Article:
Apparently some lurid tell-all biography of Redgrave was published in the UK a couple years ago. This is definitely not that book. In fact the title is a bit of a misnomer because really it should be "The Art of VM" or something like that, as it's basically a long critical essay about her career, with Callahan obviously a major (but not blind) fan who's tried to see everything he possibly can. (He's missed a fair amount of her stage work, and a few obscure film/TV projects are basically inaccessible or even lost, but apart from that he's seen it all.) He's a bit snobbish about anything he deems unworthy of her (meaning pretty much any blatantly commercial enterprise), but his opinions are well articulated even if you might disagree with some. (I can't believe he found her performance in Ralph Fiennes' "Coriolanus" underwhelming, for one thing.)
The "life" part gets a lot less attention, but then Redgrave didn't grant an interview for this book, the people close to her are dead or similarly close-lipped, and colleagues who do comment mostly offer statements of professional awe--as well they might. (Even Meryl Streep admits being intimidated the couple times she's briefly worked with Redgrave, not because the latter is imperious but because she's just...so...amazing.) Redgrave's own memoir published 20 years ago wasn't very revealing about the way her mind works, either. Both books confirm she's fairly humorless (even though she's occasionally done quite well in comedy), that she is downright obsessively sincere about her many political causes over the years, and that as a result she's one of those people who can't see the trees for the forest. In other words, she's so sincerely bent on "saving the world" that she sometimes has little time or patience for the people actually in her life. (Although it's suggested here that she's mellowed a bit in recent years on that score.) She may be narrowly focused to a fault at times, but she's hardly self-centered--if anything she's the definition of "bleeding heart liberal," always concerned with other people's suffering and injustices. It's noted here that the reason she's made a lot of dubious "career choices" lately (i.e. voice acting for cartoons, et al.) is because she's always given her money at the drop of a hat to whatever cause she perceives as needy, and despite living very modestly for someone of her stature, basically needs to keep making the rent.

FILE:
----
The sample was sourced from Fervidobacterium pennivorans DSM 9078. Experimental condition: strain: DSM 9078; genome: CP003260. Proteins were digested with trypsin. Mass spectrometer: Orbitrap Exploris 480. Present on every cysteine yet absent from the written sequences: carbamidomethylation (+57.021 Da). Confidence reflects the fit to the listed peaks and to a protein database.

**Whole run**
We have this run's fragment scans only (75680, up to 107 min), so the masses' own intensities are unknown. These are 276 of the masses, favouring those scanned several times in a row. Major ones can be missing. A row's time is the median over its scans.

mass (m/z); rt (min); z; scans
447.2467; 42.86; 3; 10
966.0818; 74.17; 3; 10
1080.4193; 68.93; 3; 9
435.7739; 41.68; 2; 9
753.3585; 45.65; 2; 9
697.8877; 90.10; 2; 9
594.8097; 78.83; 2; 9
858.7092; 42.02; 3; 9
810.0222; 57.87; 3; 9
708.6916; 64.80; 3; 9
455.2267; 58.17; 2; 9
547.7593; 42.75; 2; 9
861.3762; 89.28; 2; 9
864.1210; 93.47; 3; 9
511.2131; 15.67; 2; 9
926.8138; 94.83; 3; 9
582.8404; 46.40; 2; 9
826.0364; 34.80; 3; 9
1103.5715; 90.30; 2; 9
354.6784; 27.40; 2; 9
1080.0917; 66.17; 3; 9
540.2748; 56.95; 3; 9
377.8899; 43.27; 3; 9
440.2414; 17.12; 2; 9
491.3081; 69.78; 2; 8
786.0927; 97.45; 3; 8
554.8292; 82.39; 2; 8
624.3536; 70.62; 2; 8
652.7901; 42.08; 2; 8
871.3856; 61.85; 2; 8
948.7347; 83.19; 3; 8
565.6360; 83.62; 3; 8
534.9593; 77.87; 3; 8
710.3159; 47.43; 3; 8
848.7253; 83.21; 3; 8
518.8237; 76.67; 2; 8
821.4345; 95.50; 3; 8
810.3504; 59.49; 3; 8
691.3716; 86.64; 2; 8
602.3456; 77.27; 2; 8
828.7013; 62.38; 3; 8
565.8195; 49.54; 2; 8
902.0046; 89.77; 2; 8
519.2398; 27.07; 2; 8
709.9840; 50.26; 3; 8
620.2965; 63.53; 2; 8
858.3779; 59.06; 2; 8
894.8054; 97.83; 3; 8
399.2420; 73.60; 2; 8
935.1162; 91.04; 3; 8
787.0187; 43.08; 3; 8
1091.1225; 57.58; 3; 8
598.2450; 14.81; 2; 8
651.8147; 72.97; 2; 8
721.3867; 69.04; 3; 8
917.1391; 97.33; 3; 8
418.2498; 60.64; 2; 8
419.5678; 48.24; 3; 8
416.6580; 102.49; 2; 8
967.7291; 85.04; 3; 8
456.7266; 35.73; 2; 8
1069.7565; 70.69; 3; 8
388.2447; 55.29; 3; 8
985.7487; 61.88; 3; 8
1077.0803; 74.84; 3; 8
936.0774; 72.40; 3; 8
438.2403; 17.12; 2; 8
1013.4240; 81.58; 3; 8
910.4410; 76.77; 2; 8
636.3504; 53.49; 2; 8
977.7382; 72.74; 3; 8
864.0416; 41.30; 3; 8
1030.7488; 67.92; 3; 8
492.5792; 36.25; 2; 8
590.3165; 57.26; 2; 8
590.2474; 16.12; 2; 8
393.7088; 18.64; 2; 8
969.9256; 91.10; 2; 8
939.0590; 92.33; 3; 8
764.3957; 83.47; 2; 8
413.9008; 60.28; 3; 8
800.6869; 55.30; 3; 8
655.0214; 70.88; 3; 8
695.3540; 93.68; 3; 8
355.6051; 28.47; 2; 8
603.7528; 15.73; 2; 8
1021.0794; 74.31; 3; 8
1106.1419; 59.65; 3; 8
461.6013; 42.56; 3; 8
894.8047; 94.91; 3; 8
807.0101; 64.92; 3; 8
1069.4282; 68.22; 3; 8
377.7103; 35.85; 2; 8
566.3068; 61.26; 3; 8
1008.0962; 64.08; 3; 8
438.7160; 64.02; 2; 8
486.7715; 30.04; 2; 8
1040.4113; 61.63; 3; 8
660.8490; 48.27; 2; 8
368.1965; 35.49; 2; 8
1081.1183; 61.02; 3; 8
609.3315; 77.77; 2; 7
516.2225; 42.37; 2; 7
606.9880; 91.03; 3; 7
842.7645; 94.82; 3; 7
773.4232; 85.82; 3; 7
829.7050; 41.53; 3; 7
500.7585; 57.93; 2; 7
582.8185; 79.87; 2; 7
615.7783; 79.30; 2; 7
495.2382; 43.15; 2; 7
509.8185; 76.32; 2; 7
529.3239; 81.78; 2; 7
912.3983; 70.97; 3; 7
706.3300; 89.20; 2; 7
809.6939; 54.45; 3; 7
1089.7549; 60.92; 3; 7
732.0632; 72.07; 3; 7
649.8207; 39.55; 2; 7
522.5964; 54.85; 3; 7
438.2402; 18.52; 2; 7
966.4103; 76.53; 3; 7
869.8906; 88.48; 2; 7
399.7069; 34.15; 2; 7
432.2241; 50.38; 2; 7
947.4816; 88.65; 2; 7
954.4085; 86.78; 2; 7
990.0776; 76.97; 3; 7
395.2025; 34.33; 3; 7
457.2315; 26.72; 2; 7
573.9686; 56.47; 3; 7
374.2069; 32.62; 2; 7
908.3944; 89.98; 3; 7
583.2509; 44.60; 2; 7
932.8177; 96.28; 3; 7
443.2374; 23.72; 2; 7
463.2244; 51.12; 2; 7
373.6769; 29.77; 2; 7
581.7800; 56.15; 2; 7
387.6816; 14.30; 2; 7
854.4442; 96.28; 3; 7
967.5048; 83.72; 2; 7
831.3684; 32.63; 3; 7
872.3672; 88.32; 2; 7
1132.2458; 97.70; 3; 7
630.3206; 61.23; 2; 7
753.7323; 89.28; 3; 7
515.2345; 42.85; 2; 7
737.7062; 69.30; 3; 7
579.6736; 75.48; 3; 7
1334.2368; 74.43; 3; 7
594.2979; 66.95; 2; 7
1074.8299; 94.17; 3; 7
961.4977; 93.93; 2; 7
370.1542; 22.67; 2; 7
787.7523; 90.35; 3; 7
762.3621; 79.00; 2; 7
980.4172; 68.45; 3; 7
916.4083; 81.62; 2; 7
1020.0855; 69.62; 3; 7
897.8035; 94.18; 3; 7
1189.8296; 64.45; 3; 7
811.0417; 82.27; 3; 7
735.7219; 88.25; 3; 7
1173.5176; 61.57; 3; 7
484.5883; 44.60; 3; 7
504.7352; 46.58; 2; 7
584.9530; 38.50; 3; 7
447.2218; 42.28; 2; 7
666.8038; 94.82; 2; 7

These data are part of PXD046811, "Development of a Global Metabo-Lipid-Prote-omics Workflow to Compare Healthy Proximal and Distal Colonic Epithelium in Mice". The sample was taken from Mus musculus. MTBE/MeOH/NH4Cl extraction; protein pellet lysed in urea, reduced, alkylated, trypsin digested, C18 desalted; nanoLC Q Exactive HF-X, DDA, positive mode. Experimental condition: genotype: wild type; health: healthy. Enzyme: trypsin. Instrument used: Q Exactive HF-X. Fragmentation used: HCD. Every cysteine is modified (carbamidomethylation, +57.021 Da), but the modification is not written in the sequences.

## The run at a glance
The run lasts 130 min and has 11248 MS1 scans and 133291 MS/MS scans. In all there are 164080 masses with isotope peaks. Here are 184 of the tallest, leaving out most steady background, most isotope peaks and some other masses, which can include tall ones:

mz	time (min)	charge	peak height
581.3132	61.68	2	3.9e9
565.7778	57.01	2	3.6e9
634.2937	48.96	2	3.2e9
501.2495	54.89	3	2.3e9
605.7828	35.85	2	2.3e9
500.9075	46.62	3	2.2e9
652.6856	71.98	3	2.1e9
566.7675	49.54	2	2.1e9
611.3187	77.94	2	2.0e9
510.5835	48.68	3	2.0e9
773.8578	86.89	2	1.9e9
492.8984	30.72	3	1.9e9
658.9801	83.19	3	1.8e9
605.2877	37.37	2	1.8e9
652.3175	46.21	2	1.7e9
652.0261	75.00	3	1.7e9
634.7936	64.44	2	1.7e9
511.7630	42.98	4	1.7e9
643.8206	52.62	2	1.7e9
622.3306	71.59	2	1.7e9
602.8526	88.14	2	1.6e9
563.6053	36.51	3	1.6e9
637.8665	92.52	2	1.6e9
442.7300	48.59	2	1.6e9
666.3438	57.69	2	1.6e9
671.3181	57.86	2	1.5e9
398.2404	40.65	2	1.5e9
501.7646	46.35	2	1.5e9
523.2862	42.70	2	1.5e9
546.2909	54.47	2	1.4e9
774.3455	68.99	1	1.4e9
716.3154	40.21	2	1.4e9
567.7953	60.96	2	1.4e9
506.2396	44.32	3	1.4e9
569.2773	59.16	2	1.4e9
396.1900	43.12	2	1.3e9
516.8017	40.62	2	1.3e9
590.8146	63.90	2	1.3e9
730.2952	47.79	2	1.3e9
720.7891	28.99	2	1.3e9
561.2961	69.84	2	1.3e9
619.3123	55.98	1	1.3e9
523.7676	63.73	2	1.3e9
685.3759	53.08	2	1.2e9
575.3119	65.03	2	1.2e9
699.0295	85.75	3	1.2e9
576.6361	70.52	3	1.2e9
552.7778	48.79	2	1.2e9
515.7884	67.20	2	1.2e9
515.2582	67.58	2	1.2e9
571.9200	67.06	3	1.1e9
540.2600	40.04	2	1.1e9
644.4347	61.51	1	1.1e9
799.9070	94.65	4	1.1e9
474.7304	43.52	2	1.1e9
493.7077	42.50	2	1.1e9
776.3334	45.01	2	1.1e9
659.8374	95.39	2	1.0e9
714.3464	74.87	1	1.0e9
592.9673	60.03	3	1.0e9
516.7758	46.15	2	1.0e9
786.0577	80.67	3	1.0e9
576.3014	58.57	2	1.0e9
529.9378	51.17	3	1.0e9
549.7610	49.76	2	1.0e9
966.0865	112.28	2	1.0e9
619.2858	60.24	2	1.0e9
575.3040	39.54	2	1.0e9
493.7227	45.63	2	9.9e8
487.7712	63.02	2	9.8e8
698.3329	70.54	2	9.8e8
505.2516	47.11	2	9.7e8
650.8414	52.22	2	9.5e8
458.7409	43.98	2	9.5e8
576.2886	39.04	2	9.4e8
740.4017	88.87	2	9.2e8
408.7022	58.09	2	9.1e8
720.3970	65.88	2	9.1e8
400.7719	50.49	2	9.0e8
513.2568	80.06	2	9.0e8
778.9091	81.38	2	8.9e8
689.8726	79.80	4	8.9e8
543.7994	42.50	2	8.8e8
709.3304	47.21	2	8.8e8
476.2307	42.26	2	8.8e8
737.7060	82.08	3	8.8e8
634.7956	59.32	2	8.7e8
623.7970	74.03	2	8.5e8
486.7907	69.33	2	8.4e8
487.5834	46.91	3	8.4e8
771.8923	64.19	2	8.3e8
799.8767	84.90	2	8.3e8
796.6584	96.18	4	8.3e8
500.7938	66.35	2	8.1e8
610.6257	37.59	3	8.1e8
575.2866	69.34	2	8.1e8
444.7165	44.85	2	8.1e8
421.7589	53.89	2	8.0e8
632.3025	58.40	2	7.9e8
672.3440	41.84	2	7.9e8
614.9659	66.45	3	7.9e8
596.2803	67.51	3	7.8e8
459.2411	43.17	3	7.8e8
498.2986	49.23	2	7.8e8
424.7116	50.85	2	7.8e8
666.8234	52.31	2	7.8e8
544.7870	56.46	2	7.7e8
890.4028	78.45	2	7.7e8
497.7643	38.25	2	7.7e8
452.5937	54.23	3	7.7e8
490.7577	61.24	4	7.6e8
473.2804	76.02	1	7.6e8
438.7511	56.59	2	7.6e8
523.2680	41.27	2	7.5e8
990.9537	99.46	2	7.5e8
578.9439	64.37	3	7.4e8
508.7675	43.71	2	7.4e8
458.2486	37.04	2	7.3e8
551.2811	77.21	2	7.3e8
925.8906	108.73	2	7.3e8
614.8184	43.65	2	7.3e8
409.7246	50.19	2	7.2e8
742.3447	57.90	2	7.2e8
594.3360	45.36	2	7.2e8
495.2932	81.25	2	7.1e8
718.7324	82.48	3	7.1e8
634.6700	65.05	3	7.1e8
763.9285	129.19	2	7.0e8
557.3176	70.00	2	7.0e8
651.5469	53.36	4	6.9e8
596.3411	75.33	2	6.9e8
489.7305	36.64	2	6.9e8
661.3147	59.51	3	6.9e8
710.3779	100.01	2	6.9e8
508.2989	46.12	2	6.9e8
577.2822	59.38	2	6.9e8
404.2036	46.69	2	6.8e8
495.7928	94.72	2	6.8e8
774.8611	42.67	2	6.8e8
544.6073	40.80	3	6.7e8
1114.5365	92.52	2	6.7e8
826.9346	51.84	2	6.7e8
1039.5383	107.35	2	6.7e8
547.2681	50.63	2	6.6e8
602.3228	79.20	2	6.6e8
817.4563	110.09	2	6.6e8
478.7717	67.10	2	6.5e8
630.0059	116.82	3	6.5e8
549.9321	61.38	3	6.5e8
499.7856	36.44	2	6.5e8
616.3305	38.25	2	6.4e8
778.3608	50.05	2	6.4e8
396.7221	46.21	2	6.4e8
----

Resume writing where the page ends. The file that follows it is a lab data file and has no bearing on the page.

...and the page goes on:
So, she comes off as an admirable if not necessarily all that likable person. Callahan does his best trying to define the alchemy that can make her performances so extraordinary, though it's hard to explain magic. (It is interesting to read about how spontaneous and non-"technical" she is as an actor, sometimes maddening her directors and fellow cast with her impulsive new ideas, especially in stage productions.)
The book does delve into her oft-controversial politics and her complex family/romantic relationships--it HAS to, because they often directly impacted her career. But if you're looking for a lot of dirt, look elsewhere. Redgrave has lived a very, sometimes uncomfortably public life, but she's intensely private in some ways, and appears to be one of those people who just doesn't like talking about herself--she finds it not only invasive but frivolous. Perhaps the main thing preventing this from being a great book is that its subject, as "well-known" as she is (some would say notorious), remains in many ways unknowable. She's no open book, probably even to herself.